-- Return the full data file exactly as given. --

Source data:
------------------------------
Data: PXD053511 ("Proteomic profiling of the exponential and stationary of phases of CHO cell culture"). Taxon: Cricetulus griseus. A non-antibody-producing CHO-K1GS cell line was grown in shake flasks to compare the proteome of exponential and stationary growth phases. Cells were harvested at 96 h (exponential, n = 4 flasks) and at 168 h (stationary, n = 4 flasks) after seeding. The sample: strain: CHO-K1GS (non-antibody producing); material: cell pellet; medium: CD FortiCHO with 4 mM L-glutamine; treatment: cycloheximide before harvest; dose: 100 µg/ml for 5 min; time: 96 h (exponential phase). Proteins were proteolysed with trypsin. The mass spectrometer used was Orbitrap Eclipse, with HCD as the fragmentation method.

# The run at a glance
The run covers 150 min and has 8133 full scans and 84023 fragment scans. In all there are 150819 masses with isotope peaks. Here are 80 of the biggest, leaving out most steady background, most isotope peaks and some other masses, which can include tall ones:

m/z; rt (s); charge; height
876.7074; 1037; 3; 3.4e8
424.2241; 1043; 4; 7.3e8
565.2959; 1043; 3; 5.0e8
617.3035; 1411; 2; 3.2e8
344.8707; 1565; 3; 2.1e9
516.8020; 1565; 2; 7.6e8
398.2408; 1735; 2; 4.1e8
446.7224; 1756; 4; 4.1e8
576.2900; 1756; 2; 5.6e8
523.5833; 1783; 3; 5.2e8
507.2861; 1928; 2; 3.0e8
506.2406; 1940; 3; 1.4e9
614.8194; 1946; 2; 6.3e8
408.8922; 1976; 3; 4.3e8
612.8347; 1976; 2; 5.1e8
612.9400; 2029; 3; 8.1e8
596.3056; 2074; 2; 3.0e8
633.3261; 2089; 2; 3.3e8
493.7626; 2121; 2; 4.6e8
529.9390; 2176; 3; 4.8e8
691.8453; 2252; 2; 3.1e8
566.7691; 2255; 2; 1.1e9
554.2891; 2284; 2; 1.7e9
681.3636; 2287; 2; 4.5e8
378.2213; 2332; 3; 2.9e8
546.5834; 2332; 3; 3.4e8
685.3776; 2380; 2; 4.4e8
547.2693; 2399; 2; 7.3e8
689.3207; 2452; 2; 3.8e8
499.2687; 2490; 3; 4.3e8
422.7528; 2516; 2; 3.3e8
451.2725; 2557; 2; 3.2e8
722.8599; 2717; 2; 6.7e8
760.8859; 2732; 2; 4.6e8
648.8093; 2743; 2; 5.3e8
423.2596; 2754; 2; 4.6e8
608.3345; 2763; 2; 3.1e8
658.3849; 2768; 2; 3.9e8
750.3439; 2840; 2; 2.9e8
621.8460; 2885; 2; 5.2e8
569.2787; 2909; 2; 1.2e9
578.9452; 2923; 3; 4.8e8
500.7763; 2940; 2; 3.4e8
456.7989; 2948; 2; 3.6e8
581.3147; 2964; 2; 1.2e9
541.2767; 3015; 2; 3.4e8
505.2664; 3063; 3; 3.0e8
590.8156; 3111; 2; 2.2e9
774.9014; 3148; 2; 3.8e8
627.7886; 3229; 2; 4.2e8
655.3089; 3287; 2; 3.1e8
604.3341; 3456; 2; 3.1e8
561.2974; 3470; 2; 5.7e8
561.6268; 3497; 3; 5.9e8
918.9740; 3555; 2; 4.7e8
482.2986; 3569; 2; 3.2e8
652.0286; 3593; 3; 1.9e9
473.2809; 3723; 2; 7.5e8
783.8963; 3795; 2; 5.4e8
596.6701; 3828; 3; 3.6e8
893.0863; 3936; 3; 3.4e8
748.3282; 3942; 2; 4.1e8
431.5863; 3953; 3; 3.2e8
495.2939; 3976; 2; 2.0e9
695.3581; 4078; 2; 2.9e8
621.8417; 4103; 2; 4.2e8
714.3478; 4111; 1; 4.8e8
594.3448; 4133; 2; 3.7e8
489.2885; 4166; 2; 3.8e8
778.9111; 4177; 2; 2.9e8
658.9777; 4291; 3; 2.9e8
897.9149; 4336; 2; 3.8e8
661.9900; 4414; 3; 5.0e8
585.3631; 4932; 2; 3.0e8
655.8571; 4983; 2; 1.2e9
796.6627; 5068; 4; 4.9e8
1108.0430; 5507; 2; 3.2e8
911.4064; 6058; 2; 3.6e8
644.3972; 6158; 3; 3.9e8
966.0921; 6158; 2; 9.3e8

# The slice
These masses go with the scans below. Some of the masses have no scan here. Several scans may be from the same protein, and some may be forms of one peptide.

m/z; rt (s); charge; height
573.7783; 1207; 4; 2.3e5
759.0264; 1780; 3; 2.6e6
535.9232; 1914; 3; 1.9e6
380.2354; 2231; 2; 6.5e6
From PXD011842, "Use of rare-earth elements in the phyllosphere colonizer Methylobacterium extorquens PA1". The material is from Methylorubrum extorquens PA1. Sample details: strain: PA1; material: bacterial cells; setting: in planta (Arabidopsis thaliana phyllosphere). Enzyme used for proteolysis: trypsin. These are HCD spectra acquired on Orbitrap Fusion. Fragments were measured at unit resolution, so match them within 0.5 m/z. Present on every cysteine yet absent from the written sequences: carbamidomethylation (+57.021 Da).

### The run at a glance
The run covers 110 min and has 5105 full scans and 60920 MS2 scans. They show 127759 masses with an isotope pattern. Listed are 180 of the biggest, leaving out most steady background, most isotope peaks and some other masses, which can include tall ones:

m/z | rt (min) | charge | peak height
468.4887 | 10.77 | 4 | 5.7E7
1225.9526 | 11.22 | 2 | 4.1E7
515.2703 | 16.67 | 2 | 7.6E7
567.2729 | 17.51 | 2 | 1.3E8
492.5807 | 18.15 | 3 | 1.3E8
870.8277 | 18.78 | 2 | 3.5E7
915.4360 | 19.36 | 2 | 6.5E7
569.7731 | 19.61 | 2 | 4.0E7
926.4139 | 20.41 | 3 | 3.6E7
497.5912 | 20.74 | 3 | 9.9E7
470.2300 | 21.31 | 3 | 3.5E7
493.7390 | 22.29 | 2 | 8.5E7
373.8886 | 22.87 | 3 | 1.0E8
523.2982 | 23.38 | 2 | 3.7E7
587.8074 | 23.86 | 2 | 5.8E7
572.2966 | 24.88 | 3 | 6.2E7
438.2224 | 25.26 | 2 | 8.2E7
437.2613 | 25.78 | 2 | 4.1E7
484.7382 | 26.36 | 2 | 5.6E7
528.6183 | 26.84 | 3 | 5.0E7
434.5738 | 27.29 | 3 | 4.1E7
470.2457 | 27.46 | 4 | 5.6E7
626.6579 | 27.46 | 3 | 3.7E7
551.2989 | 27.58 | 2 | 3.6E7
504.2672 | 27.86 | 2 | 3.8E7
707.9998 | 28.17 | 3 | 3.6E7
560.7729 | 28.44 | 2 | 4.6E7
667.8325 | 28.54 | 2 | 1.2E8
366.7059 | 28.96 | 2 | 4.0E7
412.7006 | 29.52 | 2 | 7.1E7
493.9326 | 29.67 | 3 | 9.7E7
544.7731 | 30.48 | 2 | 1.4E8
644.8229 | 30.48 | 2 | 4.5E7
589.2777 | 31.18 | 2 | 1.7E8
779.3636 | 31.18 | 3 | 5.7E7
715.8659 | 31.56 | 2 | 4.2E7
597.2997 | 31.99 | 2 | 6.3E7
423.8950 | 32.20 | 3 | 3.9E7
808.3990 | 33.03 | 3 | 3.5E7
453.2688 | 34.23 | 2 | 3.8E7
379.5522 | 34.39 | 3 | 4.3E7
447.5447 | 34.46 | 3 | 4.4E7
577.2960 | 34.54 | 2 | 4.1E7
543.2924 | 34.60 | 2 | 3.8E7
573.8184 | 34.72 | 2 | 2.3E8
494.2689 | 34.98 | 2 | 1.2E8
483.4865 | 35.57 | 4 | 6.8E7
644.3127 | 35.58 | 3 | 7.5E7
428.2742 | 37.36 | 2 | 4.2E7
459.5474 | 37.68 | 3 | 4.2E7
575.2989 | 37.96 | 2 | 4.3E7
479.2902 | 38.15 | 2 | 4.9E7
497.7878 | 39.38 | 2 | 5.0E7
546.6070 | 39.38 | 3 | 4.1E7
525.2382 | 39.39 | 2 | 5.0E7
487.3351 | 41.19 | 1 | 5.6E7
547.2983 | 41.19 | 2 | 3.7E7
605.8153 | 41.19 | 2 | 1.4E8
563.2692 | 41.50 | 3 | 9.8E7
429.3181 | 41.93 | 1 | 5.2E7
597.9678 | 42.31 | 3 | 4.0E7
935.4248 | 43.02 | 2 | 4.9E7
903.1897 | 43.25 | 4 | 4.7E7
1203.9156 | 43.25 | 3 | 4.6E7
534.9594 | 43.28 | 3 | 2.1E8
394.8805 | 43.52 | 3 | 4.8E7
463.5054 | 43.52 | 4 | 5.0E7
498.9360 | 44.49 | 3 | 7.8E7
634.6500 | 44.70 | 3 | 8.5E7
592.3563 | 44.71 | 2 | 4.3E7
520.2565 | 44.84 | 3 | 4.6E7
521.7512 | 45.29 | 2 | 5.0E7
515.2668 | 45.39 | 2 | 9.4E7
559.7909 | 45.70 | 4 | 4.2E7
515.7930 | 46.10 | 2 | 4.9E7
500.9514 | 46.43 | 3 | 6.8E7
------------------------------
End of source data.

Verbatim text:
Data: PXD053511 ("Proteomic profiling of the exponential and stationary of phases of CHO cell culture"). Taxon: Cricetulus griseus. A non-antibody-producing CHO-K1GS cell line was grown in shake flasks to compare the proteome of exponential and stationary growth phases. Cells were harvested at 96 h (exponential, n = 4 flasks) and at 168 h (stationary, n = 4 flasks) after seeding. The sample: strain: CHO-K1GS (non-antibody producing); material: cell pellet; medium: CD FortiCHO with 4 mM L-glutamine; treatment: cycloheximide before harvest; dose: 100 µg/ml for 5 min; time: 96 h (exponential phase). Proteins were proteolysed with trypsin. The mass spectrometer used was Orbitrap Eclipse, with HCD as the fragmentation method.

# The run at a glance
The run covers 150 min and has 8133 full scans and 84023 fragment scans. In all there are 150819 masses with isotope peaks. Here are 80 of the biggest, leaving out most steady background, most isotope peaks and some other masses, which can include tall ones:

m/z; rt (s); charge; height
876.7074; 1037; 3; 3.4e8
424.2241; 1043; 4; 7.3e8
565.2959; 1043; 3; 5.0e8
617.3035; 1411; 2; 3.2e8
344.8707; 1565; 3; 2.1e9
516.8020; 1565; 2; 7.6e8
398.2408; 1735; 2; 4.1e8
446.7224; 1756; 4; 4.1e8
576.2900; 1756; 2; 5.6e8
523.5833; 1783; 3; 5.2e8
507.2861; 1928; 2; 3.0e8
506.2406; 1940; 3; 1.4e9
614.8194; 1946; 2; 6.3e8
408.8922; 1976; 3; 4.3e8
612.8347; 1976; 2; 5.1e8
612.9400; 2029; 3; 8.1e8
596.3056; 2074; 2; 3.0e8
633.3261; 2089; 2; 3.3e8
493.7626; 2121; 2; 4.6e8
529.9390; 2176; 3; 4.8e8
691.8453; 2252; 2; 3.1e8
566.7691; 2255; 2; 1.1e9
554.2891; 2284; 2; 1.7e9
681.3636; 2287; 2; 4.5e8
378.2213; 2332; 3; 2.9e8
546.5834; 2332; 3; 3.4e8
685.3776; 2380; 2; 4.4e8
547.2693; 2399; 2; 7.3e8
689.3207; 2452; 2; 3.8e8
499.2687; 2490; 3; 4.3e8
422.7528; 2516; 2; 3.3e8
451.2725; 2557; 2; 3.2e8
722.8599; 2717; 2; 6.7e8
760.8859; 2732; 2; 4.6e8
648.8093; 2743; 2; 5.3e8
423.2596; 2754; 2; 4.6e8
608.3345; 2763; 2; 3.1e8
658.3849; 2768; 2; 3.9e8
750.3439; 2840; 2; 2.9e8
621.8460; 2885; 2; 5.2e8
569.2787; 2909; 2; 1.2e9
578.9452; 2923; 3; 4.8e8
500.7763; 2940; 2; 3.4e8
456.7989; 2948; 2; 3.6e8
581.3147; 2964; 2; 1.2e9
541.2767; 3015; 2; 3.4e8
505.2664; 3063; 3; 3.0e8
590.8156; 3111; 2; 2.2e9
774.9014; 3148; 2; 3.8e8
627.7886; 3229; 2; 4.2e8
655.3089; 3287; 2; 3.1e8
604.3341; 3456; 2; 3.1e8
561.2974; 3470; 2; 5.7e8
561.6268; 3497; 3; 5.9e8
918.9740; 3555; 2; 4.7e8
482.2986; 3569; 2; 3.2e8
652.0286; 3593; 3; 1.9e9
473.2809; 3723; 2; 7.5e8
783.8963; 3795; 2; 5.4e8
596.6701; 3828; 3; 3.6e8
893.0863; 3936; 3; 3.4e8
748.3282; 3942; 2; 4.1e8
431.5863; 3953; 3; 3.2e8
495.2939; 3976; 2; 2.0e9
695.3581; 4078; 2; 2.9e8
621.8417; 4103; 2; 4.2e8
714.3478; 4111; 1; 4.8e8
594.3448; 4133; 2; 3.7e8
489.2885; 4166; 2; 3.8e8
778.9111; 4177; 2; 2.9e8
658.9777; 4291; 3; 2.9e8
897.9149; 4336; 2; 3.8e8
661.9900; 4414; 3; 5.0e8
585.3631; 4932; 2; 3.0e8
655.8571; 4983; 2; 1.2e9
796.6627; 5068; 4; 4.9e8
1108.0430; 5507; 2; 3.2e8
911.4064; 6058; 2; 3.6e8
644.3972; 6158; 3; 3.9e8
966.0921; 6158; 2; 9.3e8

# The slice
These masses go with the scans below. Some of the masses have no scan here. Several scans may be from the same protein, and some may be forms of one peptide.

m/z; rt (s); charge; height
573.7783; 1207; 4; 2.3e5
759.0264; 1780; 3; 2.6e6
535.9232; 1914; 3; 1.9e6
380.2354; 2231; 2; 6.5e6
From PXD011842, "Use of rare-earth elements in the phyllosphere colonizer Methylobacterium extorquens PA1". The material is from Methylorubrum extorquens PA1. Sample details: strain: PA1; material: bacterial cells; setting: in planta (Arabidopsis thaliana phyllosphere). Enzyme used for proteolysis: trypsin. These are HCD spectra acquired on Orbitrap Fusion. Fragments were measured at unit resolution, so match them within 0.5 m/z. Present on every cysteine yet absent from the written sequences: carbamidomethylation (+57.021 Da).

### The run at a glance
The run covers 110 min and has 5105 full scans and 60920 MS2 scans. They show 127759 masses with an isotope pattern. Listed are 180 of the biggest, leaving out most steady background, most isotope peaks and some other masses, which can include tall ones:

m/z | rt (min) | charge | peak height
468.4887 | 10.77 | 4 | 5.7E7
1225.9526 | 11.22 | 2 | 4.1E7
515.2703 | 16.67 | 2 | 7.6E7
567.2729 | 17.51 | 2 | 1.3E8
492.5807 | 18.15 | 3 | 1.3E8
870.8277 | 18.78 | 2 | 3.5E7
915.4360 | 19.36 | 2 | 6.5E7
569.7731 | 19.61 | 2 | 4.0E7
926.4139 | 20.41 | 3 | 3.6E7
497.5912 | 20.74 | 3 | 9.9E7
470.2300 | 21.31 | 3 | 3.5E7
493.7390 | 22.29 | 2 | 8.5E7
373.8886 | 22.87 | 3 | 1.0E8
523.2982 | 23.38 | 2 | 3.7E7
587.8074 | 23.86 | 2 | 5.8E7
572.2966 | 24.88 | 3 | 6.2E7
438.2224 | 25.26 | 2 | 8.2E7
437.2613 | 25.78 | 2 | 4.1E7
484.7382 | 26.36 | 2 | 5.6E7
528.6183 | 26.84 | 3 | 5.0E7
434.5738 | 27.29 | 3 | 4.1E7
470.2457 | 27.46 | 4 | 5.6E7
626.6579 | 27.46 | 3 | 3.7E7
551.2989 | 27.58 | 2 | 3.6E7
504.2672 | 27.86 | 2 | 3.8E7
707.9998 | 28.17 | 3 | 3.6E7
560.7729 | 28.44 | 2 | 4.6E7
667.8325 | 28.54 | 2 | 1.2E8
366.7059 | 28.96 | 2 | 4.0E7
412.7006 | 29.52 | 2 | 7.1E7
493.9326 | 29.67 | 3 | 9.7E7
544.7731 | 30.48 | 2 | 1.4E8
644.8229 | 30.48 | 2 | 4.5E7
589.2777 | 31.18 | 2 | 1.7E8
779.3636 | 31.18 | 3 | 5.7E7
715.8659 | 31.56 | 2 | 4.2E7
597.2997 | 31.99 | 2 | 6.3E7
423.8950 | 32.20 | 3 | 3.9E7
808.3990 | 33.03 | 3 | 3.5E7
453.2688 | 34.23 | 2 | 3.8E7
379.5522 | 34.39 | 3 | 4.3E7
447.5447 | 34.46 | 3 | 4.4E7
577.2960 | 34.54 | 2 | 4.1E7
543.2924 | 34.60 | 2 | 3.8E7
573.8184 | 34.72 | 2 | 2.3E8
494.2689 | 34.98 | 2 | 1.2E8
483.4865 | 35.57 | 4 | 6.8E7
644.3127 | 35.58 | 3 | 7.5E7
428.2742 | 37.36 | 2 | 4.2E7
459.5474 | 37.68 | 3 | 4.2E7
575.2989 | 37.96 | 2 | 4.3E7
479.2902 | 38.15 | 2 | 4.9E7
497.7878 | 39.38 | 2 | 5.0E7
546.6070 | 39.38 | 3 | 4.1E7
525.2382 | 39.39 | 2 | 5.0E7
487.3351 | 41.19 | 1 | 5.6E7
547.2983 | 41.19 | 2 | 3.7E7
605.8153 | 41.19 | 2 | 1.4E8
563.2692 | 41.50 | 3 | 9.8E7
429.3181 | 41.93 | 1 | 5.2E7
597.9678 | 42.31 | 3 | 4.0E7
935.4248 | 43.02 | 2 | 4.9E7
903.1897 | 43.25 | 4 | 4.7E7
1203.9156 | 43.25 | 3 | 4.6E7
534.9594 | 43.28 | 3 | 2.1E8
394.8805 | 43.52 | 3 | 4.8E7
463.5054 | 43.52 | 4 | 5.0E7
498.9360 | 44.49 | 3 | 7.8E7
634.6500 | 44.70 | 3 | 8.5E7
592.3563 | 44.71 | 2 | 4.3E7
520.2565 | 44.84 | 3 | 4.6E7
521.7512 | 45.29 | 2 | 5.0E7
515.2668 | 45.39 | 2 | 9.4E7
559.7909 | 45.70 | 4 | 4.2E7
515.7930 | 46.10 | 2 | 4.9E7
500.9514 | 46.43 | 3 | 6.8E7